Approaching Storm by George Waller Parker (1888-1957)

This painting by George Waller Parker (1888-1957) contained an old wax reline that was failing. This leads to drying of the paint film that leads cupping where the paint lifts from the canvas. The surface was also suffering from dirt particulates and a lacking depth to the stretcher bar that led to a crease all along the edge.

After being de-fit the wax re-line was removed and the painting carefully cleaning. New archival linen was adhered to the reverse and the paint-film, along the cupping, was consolidated. This has the propensity to leave some areas of loss, which were then in-painted to conceal them. New conservation varnish to finish, and a lift to the stretcher bar to allow the canvas to sit clear and without the stress that led to the previous crease lines.

George Waller Parker was born in Gouverneur, New York in 1888.  He studied art at Brown University, at the Art Student League in New York City, and at the Grande Chaumiere and Academie Colarossi in Paris, France.

He was known to have lived in Summerville, South Carolina; Portland, Maine; Nantucket, Rhode Island; and New York City as late as 1953.  He taught Summer School in Nantucket in 1940.  He painted in oils and acrylics, and his preferred subjects were landscapes, rainbows, streets, and harbor views.  He traveled extensively throughout Indonesia, including Bali, to Japan, Canada, and Mexico.

Parker was a member of the Salmagundi Club, Portland Society of Artists, Allied Artists of America, Artists Fellowship, Audubon Artists, Societe Coloniale des Artistes Francaises, Fine Arts Federation of New York, American Artists Professional League, and Grand Central Art Galleries.

He exhibited at the National Academy of Design 1928-1938, in Strasbourg, Germany; (Prize), Pennsylvania Academy of Fine Arts; Art Institute of Chicago; Kansas City Art Institute; Springfield Museum of Art; Paris Salon; Rochester Memorial Art Gallery, and in other exhibitions in New York City, Paris, France, Cincinnati and Cleveland, Ohio, Chicago, Illinois.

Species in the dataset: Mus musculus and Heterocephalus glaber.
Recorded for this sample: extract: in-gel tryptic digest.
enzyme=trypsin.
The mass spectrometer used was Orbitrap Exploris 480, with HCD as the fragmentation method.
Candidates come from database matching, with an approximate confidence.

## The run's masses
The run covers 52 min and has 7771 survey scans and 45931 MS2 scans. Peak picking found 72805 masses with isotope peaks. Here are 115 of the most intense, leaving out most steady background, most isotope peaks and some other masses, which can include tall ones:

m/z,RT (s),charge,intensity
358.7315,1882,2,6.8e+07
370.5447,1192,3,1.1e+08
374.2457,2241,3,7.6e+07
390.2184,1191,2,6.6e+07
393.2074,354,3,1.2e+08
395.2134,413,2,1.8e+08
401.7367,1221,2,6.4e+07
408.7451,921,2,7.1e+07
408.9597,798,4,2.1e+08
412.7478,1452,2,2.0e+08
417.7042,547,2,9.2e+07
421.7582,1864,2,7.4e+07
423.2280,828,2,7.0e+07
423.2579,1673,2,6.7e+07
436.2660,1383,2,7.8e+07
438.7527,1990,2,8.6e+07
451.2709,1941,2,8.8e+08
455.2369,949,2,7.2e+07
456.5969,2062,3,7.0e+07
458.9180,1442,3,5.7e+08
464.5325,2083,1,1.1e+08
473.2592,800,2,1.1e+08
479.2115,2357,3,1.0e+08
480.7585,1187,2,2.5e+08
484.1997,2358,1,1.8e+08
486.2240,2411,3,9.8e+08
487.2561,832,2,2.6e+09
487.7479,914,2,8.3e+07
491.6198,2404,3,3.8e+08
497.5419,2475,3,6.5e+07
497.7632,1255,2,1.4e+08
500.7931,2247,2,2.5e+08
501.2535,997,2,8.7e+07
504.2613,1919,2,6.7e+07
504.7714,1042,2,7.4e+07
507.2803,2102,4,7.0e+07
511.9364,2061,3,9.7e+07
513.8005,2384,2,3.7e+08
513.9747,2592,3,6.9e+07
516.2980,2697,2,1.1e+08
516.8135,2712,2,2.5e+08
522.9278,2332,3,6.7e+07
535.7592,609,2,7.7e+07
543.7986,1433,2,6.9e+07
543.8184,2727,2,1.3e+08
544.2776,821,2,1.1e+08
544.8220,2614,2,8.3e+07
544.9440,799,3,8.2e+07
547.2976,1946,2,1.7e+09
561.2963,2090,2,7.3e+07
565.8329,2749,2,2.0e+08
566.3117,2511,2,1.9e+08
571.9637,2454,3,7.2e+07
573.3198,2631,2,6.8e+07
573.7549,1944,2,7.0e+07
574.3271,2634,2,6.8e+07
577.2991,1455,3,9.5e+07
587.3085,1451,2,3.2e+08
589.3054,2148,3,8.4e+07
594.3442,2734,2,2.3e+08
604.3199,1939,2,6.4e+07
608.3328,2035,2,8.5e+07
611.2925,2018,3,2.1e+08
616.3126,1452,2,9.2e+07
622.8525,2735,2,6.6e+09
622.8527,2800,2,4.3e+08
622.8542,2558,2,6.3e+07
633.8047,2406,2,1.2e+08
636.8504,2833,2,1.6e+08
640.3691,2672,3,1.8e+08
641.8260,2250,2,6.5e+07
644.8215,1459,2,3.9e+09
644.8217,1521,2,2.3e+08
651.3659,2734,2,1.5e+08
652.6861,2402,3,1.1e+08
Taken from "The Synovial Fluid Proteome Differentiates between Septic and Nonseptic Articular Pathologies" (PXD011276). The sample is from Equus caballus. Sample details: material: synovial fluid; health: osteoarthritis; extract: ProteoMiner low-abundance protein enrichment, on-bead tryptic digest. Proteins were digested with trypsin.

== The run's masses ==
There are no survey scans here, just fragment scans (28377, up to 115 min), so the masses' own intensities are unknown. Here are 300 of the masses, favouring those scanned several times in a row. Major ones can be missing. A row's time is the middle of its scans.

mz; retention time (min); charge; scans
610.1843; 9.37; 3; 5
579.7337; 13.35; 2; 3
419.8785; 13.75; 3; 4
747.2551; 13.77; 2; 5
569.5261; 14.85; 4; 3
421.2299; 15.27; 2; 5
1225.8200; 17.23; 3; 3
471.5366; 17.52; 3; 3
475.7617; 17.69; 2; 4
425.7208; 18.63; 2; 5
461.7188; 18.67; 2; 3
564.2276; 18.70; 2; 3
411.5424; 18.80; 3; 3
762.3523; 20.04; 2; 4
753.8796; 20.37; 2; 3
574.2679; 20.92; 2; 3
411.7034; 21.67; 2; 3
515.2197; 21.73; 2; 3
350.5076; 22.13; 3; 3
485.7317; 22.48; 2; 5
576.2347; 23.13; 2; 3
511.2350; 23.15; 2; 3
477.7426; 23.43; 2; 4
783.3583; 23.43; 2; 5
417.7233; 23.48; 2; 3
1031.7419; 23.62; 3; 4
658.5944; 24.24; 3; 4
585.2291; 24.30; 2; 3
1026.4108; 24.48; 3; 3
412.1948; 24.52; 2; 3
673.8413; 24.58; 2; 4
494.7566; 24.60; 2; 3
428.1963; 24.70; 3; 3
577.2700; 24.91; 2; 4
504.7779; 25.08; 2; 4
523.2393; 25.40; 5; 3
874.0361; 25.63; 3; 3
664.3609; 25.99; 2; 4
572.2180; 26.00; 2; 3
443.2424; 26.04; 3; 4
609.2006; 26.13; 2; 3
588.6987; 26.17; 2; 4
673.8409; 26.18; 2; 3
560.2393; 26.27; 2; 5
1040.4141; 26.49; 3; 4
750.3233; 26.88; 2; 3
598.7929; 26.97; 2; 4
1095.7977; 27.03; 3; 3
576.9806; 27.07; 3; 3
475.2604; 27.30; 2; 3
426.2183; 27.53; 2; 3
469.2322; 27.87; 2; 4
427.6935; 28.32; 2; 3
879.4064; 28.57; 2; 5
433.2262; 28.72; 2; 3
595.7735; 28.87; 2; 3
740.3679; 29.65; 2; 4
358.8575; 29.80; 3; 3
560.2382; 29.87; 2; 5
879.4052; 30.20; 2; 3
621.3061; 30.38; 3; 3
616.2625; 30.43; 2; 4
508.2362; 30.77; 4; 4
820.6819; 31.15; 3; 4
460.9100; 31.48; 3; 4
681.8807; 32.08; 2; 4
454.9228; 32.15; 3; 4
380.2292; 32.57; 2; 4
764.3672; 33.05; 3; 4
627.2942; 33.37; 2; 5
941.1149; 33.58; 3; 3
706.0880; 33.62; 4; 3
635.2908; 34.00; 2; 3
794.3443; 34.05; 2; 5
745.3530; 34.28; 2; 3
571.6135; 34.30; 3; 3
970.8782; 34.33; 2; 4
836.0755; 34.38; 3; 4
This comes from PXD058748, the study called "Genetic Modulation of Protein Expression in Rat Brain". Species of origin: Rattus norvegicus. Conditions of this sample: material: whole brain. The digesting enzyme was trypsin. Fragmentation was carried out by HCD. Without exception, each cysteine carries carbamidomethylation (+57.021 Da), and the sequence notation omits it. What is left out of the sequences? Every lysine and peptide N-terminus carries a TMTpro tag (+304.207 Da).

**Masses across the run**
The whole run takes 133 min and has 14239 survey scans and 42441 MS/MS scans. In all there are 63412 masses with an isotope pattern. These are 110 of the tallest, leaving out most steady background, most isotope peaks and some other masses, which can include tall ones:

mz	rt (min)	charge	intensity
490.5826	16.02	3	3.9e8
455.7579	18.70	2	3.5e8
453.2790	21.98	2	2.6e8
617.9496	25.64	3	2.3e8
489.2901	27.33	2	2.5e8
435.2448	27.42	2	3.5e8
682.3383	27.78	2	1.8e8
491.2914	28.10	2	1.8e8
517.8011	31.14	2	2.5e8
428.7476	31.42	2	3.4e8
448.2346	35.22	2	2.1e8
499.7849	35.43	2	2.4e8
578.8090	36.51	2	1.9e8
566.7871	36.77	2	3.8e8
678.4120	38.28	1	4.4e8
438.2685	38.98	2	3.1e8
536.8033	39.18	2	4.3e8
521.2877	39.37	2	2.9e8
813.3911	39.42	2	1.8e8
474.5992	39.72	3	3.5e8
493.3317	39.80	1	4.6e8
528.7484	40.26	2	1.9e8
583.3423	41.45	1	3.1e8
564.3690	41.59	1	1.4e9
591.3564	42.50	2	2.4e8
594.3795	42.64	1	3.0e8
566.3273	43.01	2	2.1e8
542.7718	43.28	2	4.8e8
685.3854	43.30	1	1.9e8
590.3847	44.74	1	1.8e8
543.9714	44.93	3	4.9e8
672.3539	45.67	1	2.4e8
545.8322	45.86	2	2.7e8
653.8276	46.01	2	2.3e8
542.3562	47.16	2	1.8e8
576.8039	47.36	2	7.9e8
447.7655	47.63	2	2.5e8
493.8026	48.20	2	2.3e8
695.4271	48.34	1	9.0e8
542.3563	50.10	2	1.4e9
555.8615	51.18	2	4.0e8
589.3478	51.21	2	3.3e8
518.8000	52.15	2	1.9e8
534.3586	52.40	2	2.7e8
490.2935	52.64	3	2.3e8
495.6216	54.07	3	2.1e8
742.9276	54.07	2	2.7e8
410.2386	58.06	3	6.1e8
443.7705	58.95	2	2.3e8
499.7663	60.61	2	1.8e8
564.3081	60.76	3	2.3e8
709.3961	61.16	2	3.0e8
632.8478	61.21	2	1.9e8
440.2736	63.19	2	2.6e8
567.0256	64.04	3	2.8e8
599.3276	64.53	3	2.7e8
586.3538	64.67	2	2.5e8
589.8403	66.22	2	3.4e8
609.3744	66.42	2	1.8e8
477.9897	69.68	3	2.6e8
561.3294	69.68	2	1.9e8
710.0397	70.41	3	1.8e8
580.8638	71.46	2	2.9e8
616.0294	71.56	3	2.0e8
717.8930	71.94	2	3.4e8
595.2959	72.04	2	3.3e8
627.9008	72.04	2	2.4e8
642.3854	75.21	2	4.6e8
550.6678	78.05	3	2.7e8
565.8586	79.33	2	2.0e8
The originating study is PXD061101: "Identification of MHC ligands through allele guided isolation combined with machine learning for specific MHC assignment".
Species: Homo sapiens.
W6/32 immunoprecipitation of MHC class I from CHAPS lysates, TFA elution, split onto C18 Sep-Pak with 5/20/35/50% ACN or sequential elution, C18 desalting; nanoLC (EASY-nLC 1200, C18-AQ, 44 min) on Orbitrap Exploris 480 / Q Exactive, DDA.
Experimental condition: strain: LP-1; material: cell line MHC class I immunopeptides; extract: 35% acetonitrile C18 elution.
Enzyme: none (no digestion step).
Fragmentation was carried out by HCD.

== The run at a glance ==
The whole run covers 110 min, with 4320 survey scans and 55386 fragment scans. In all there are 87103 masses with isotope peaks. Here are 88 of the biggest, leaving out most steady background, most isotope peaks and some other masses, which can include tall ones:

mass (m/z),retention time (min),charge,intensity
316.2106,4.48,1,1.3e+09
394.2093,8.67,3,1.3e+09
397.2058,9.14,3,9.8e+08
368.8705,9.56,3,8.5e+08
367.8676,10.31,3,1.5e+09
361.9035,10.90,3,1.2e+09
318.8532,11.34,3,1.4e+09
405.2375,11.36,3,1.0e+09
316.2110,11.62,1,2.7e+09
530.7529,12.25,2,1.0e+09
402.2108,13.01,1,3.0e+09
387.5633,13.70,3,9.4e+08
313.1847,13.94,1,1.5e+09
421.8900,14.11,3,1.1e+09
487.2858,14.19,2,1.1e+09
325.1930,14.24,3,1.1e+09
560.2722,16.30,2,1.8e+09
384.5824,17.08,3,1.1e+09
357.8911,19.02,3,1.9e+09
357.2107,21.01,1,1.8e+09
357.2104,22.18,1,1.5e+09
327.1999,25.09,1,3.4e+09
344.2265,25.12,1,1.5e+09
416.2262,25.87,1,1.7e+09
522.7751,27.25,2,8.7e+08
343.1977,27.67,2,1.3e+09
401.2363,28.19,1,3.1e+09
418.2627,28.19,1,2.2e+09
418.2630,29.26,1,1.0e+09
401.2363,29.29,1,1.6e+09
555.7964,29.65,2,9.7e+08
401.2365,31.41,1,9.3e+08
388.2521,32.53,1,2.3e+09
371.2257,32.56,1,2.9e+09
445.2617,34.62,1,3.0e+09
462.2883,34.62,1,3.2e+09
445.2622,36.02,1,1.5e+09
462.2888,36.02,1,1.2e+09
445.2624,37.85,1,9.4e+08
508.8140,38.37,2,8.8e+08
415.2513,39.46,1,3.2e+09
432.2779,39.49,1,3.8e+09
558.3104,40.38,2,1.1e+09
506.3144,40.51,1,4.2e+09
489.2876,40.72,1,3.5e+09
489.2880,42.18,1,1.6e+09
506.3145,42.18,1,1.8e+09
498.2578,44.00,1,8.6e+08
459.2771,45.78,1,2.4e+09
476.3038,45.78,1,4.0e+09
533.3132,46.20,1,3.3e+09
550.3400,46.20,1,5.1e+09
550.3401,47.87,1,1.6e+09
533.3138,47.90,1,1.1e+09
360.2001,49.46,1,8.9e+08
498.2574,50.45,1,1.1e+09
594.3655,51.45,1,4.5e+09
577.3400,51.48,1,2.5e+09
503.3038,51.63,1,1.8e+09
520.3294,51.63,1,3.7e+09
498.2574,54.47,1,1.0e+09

His work is represented at the Rochester Memorial Art Gallery, at the Newark Museum of Art, at the Sweat Memorial Museum of Art, at the Lake Placid Club, at the New York Historical Society, at the Saranac Public Library, at the U.S. Navy Building, Washington, DC, at the Trudue Sanitarium, at the Baltimore Museum of art, at the American Artists Professional League, and at the Reception Hospital, Saranac Lake.

George Waller Parker died in New York City, New York in 1957.


Frank Dudley Dune Painting with American Impressionist Frame

This Dune painting by Frank Virgil Dudley (1868-1957) suffered from heavy smoke and dirt particulates across the surface. There was some paint loss along the top as well as a crease around the perimeter due to the stress caused by the stretcher bar, and there were some craquelures that were discovered.

The cleaning process had a tremendous effect, but it made the craquelures more apparent. Consolidation returned these areas to plane, and in-fill and in-painting concealed them.

A new custom and handmade American Impressionist frame was made with carved corners and gilded with 22 karat gold.

In an auction at the beginning of the year, Frank Dudley set his career high mark, and we glad to see not only the appreciation for the style of American Impressionism, but also the appreciation for the “Painter of the Dunes,” as Dudley became to be known as.